The Heart of Darkness
Throughout the novel, Heart of Darkness, by Joseph Conrad, the contrasting of light and dark images permeated the text. The use of this imagery creates an underlying theme revolving around the conflict between savagery and culture, knowledge and ignorance. Conrad depicts the events, locations, and ideas that Marlow encounters in terms of darkness. The archetypal roles of this color in the novel often become a paradox when the recognized symbol for the color black is reversed during several key points in the book.
All through the novel Heart of Darkness, the color black can be found symbolizing a traditional set of themes: death, evil, ignorance, and uncivilized savagery. The first palpable use of this symbol can be found in the title, Heart of Darkness. The "Heart of Darkness" refers not only to a physical location (inside Africa), but also to a state of mind and the grim consequences of imperialism. The text considers the deep jungle of Africa as the heart of darkness both for its untamed and mysterious wilderness and for its supposed savages – the black native Africans – who reside there, practicing certain non-European customs such as cannibalism. According to the novel, the darkness of Africa hinders men’s senses and renders them metaphorically blind to their situation and surroundings, revealing a sense of ignorance in the natives. The “heart of darkness” also suggests a bewildered and unenlightened state of mind, a state of profound madness where one cannot do good but one can only choose the lesser of a series of evils. The title of the novel alone demonstrates all of the presented themes of the color black.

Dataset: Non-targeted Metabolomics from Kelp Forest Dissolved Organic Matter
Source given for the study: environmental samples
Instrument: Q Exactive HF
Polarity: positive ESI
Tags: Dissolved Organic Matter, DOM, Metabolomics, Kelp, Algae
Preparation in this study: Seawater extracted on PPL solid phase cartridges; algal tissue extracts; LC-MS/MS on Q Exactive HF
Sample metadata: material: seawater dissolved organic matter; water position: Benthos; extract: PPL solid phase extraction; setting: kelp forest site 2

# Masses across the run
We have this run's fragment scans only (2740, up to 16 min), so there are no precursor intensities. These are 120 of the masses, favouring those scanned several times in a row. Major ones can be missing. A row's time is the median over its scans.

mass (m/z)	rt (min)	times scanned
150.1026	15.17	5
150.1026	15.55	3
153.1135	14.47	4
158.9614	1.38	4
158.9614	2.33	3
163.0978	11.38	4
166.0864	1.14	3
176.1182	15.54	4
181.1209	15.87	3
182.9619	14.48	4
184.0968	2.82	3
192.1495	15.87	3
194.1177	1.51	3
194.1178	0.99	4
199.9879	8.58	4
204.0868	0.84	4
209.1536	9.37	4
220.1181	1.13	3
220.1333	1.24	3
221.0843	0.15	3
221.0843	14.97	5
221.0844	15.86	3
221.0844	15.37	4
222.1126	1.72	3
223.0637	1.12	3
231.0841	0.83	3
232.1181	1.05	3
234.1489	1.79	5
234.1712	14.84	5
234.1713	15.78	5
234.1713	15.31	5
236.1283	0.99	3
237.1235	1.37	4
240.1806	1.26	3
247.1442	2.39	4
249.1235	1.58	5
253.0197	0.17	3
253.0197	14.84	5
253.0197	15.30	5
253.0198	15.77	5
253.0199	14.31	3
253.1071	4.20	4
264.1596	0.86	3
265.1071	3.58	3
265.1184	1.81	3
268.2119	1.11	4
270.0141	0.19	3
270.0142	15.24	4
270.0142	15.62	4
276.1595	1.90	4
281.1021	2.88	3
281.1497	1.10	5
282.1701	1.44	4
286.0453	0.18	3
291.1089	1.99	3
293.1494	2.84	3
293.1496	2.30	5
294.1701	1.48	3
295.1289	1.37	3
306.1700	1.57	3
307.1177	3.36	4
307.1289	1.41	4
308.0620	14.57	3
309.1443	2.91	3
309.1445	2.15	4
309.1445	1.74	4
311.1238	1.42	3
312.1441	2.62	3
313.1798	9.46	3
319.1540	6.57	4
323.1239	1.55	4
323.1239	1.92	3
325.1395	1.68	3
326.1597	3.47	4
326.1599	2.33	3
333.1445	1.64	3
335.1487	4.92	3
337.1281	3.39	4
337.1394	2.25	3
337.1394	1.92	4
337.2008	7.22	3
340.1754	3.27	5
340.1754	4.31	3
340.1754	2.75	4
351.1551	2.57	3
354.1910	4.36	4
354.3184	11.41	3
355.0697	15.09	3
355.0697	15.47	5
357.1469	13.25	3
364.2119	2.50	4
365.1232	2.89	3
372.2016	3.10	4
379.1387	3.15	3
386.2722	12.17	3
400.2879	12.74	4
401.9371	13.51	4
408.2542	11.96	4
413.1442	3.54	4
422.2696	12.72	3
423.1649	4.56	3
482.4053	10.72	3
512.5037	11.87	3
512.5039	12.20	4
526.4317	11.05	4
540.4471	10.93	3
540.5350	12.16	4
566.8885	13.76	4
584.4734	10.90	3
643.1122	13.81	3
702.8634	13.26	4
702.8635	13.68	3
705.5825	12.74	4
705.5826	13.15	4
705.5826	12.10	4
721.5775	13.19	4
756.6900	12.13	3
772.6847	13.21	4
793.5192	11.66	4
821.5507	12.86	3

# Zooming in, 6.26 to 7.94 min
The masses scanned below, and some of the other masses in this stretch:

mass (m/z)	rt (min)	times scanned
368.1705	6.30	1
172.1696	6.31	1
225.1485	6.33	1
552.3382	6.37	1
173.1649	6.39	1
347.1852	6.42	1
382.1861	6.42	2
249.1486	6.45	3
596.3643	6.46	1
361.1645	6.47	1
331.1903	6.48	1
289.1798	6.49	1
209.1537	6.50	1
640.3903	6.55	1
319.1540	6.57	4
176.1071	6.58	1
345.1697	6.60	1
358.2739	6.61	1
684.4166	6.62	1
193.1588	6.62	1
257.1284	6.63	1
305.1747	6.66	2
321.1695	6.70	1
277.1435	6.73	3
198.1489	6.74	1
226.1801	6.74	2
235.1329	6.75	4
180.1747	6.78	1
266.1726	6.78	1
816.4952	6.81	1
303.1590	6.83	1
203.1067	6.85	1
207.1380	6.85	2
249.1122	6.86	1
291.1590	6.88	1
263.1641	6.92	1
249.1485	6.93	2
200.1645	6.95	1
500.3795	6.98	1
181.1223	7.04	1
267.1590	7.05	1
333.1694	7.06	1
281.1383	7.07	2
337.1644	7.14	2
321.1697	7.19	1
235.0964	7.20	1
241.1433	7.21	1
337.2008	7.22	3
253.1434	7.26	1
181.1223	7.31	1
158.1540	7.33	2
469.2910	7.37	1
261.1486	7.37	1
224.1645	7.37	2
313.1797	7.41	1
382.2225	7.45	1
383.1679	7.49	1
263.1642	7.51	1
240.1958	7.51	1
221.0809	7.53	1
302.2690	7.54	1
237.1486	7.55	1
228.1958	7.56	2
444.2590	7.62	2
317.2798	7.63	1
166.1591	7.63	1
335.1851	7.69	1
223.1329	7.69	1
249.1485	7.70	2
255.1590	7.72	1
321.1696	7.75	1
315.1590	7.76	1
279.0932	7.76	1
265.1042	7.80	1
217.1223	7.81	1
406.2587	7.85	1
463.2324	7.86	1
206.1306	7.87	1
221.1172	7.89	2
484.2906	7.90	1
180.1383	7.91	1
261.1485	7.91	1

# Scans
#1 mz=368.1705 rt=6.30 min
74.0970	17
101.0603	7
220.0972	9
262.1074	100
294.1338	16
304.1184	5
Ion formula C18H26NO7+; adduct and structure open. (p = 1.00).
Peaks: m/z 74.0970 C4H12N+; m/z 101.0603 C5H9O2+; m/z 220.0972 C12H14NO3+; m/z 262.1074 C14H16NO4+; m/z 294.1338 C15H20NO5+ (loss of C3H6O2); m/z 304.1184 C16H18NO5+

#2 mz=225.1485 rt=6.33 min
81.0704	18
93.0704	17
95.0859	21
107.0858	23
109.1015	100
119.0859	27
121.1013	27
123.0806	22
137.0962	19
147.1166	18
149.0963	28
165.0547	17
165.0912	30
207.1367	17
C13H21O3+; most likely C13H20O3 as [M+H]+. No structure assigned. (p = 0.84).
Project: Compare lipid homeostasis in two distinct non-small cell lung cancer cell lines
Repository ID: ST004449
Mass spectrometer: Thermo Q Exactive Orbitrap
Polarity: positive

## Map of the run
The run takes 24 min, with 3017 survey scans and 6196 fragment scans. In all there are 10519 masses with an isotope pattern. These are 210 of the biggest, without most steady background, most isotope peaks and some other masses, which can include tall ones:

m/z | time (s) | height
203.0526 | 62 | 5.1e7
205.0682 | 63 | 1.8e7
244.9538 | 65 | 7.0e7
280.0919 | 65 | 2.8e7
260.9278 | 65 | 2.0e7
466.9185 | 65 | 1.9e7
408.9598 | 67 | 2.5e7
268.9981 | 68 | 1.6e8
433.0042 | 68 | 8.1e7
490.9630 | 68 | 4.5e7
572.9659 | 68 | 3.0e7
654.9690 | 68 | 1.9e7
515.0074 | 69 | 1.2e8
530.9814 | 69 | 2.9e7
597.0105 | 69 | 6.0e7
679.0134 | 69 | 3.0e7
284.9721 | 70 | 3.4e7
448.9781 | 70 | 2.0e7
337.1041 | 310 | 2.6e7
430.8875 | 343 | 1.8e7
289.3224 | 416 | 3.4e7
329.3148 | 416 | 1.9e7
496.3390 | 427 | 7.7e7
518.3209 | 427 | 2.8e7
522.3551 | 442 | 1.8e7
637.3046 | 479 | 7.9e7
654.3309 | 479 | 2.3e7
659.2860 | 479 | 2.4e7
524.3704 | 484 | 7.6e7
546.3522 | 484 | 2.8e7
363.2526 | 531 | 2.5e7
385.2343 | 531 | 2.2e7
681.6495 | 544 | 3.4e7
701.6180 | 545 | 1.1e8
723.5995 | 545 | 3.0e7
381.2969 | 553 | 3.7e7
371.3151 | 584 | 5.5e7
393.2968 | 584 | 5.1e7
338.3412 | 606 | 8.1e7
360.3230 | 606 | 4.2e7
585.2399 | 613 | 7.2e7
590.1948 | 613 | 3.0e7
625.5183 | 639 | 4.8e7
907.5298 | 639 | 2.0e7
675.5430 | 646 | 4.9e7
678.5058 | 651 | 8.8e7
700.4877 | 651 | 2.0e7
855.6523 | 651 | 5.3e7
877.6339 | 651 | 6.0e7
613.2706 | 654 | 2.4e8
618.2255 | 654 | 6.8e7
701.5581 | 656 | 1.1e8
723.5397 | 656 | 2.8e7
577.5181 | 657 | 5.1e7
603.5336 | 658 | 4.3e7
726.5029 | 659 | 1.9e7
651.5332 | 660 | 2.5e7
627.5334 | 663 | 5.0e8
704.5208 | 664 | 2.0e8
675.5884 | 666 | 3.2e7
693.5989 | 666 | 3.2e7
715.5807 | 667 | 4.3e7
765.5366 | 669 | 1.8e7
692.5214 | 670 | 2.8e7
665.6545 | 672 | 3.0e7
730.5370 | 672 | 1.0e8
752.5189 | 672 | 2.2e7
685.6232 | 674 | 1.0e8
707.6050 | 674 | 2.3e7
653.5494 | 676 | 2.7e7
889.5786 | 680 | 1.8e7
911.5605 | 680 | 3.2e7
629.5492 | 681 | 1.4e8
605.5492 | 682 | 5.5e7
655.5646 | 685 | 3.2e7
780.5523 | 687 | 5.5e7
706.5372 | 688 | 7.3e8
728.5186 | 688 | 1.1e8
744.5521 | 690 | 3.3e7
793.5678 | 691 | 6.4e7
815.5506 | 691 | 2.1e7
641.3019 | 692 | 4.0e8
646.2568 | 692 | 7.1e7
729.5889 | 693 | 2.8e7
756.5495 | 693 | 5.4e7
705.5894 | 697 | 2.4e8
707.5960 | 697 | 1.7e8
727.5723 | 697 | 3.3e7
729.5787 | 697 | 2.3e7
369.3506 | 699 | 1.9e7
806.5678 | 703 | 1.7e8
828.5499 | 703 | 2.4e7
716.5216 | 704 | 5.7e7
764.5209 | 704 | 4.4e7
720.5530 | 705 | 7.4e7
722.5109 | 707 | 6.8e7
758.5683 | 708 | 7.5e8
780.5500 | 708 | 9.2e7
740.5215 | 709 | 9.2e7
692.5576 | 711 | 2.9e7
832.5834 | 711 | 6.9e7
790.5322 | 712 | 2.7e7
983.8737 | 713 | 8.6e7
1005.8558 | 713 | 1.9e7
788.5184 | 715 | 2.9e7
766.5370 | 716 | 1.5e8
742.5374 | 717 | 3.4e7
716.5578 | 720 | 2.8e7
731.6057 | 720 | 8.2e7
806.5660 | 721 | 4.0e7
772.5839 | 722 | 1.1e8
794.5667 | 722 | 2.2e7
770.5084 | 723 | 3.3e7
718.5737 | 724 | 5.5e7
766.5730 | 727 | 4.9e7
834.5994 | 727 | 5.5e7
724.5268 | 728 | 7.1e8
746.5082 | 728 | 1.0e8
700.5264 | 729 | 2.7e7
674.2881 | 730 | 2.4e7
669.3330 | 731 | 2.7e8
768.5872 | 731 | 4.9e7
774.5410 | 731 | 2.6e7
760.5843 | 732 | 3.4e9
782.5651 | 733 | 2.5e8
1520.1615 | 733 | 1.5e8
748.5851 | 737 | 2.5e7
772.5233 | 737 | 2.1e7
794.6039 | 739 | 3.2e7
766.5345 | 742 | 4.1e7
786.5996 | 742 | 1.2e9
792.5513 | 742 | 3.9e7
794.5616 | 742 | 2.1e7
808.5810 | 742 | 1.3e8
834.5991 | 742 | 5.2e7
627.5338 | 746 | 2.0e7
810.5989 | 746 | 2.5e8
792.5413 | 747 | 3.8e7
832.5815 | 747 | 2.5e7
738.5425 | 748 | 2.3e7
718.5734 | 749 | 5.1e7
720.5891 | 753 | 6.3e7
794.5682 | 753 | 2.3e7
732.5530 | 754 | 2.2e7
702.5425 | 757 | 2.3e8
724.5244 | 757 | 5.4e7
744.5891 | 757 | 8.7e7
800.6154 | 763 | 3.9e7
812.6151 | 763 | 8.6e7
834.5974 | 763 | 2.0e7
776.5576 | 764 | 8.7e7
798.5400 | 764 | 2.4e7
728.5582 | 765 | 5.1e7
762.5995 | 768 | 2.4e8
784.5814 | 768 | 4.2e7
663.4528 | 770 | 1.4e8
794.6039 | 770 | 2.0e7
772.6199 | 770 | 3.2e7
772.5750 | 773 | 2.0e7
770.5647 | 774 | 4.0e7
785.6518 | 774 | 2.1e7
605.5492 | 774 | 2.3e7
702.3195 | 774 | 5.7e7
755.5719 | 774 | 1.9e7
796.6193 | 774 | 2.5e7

Marlow begins the narrative by pronouncing London as dark as the interior of Africa. "And this also’, said Marlow suddenly, ‘has been one of the dark places of the earth." (3) This suggests the Europeans are just as corrupt, if not more corrupt, than the Africans they reign over. "They were men enough to face the darkness." (4)...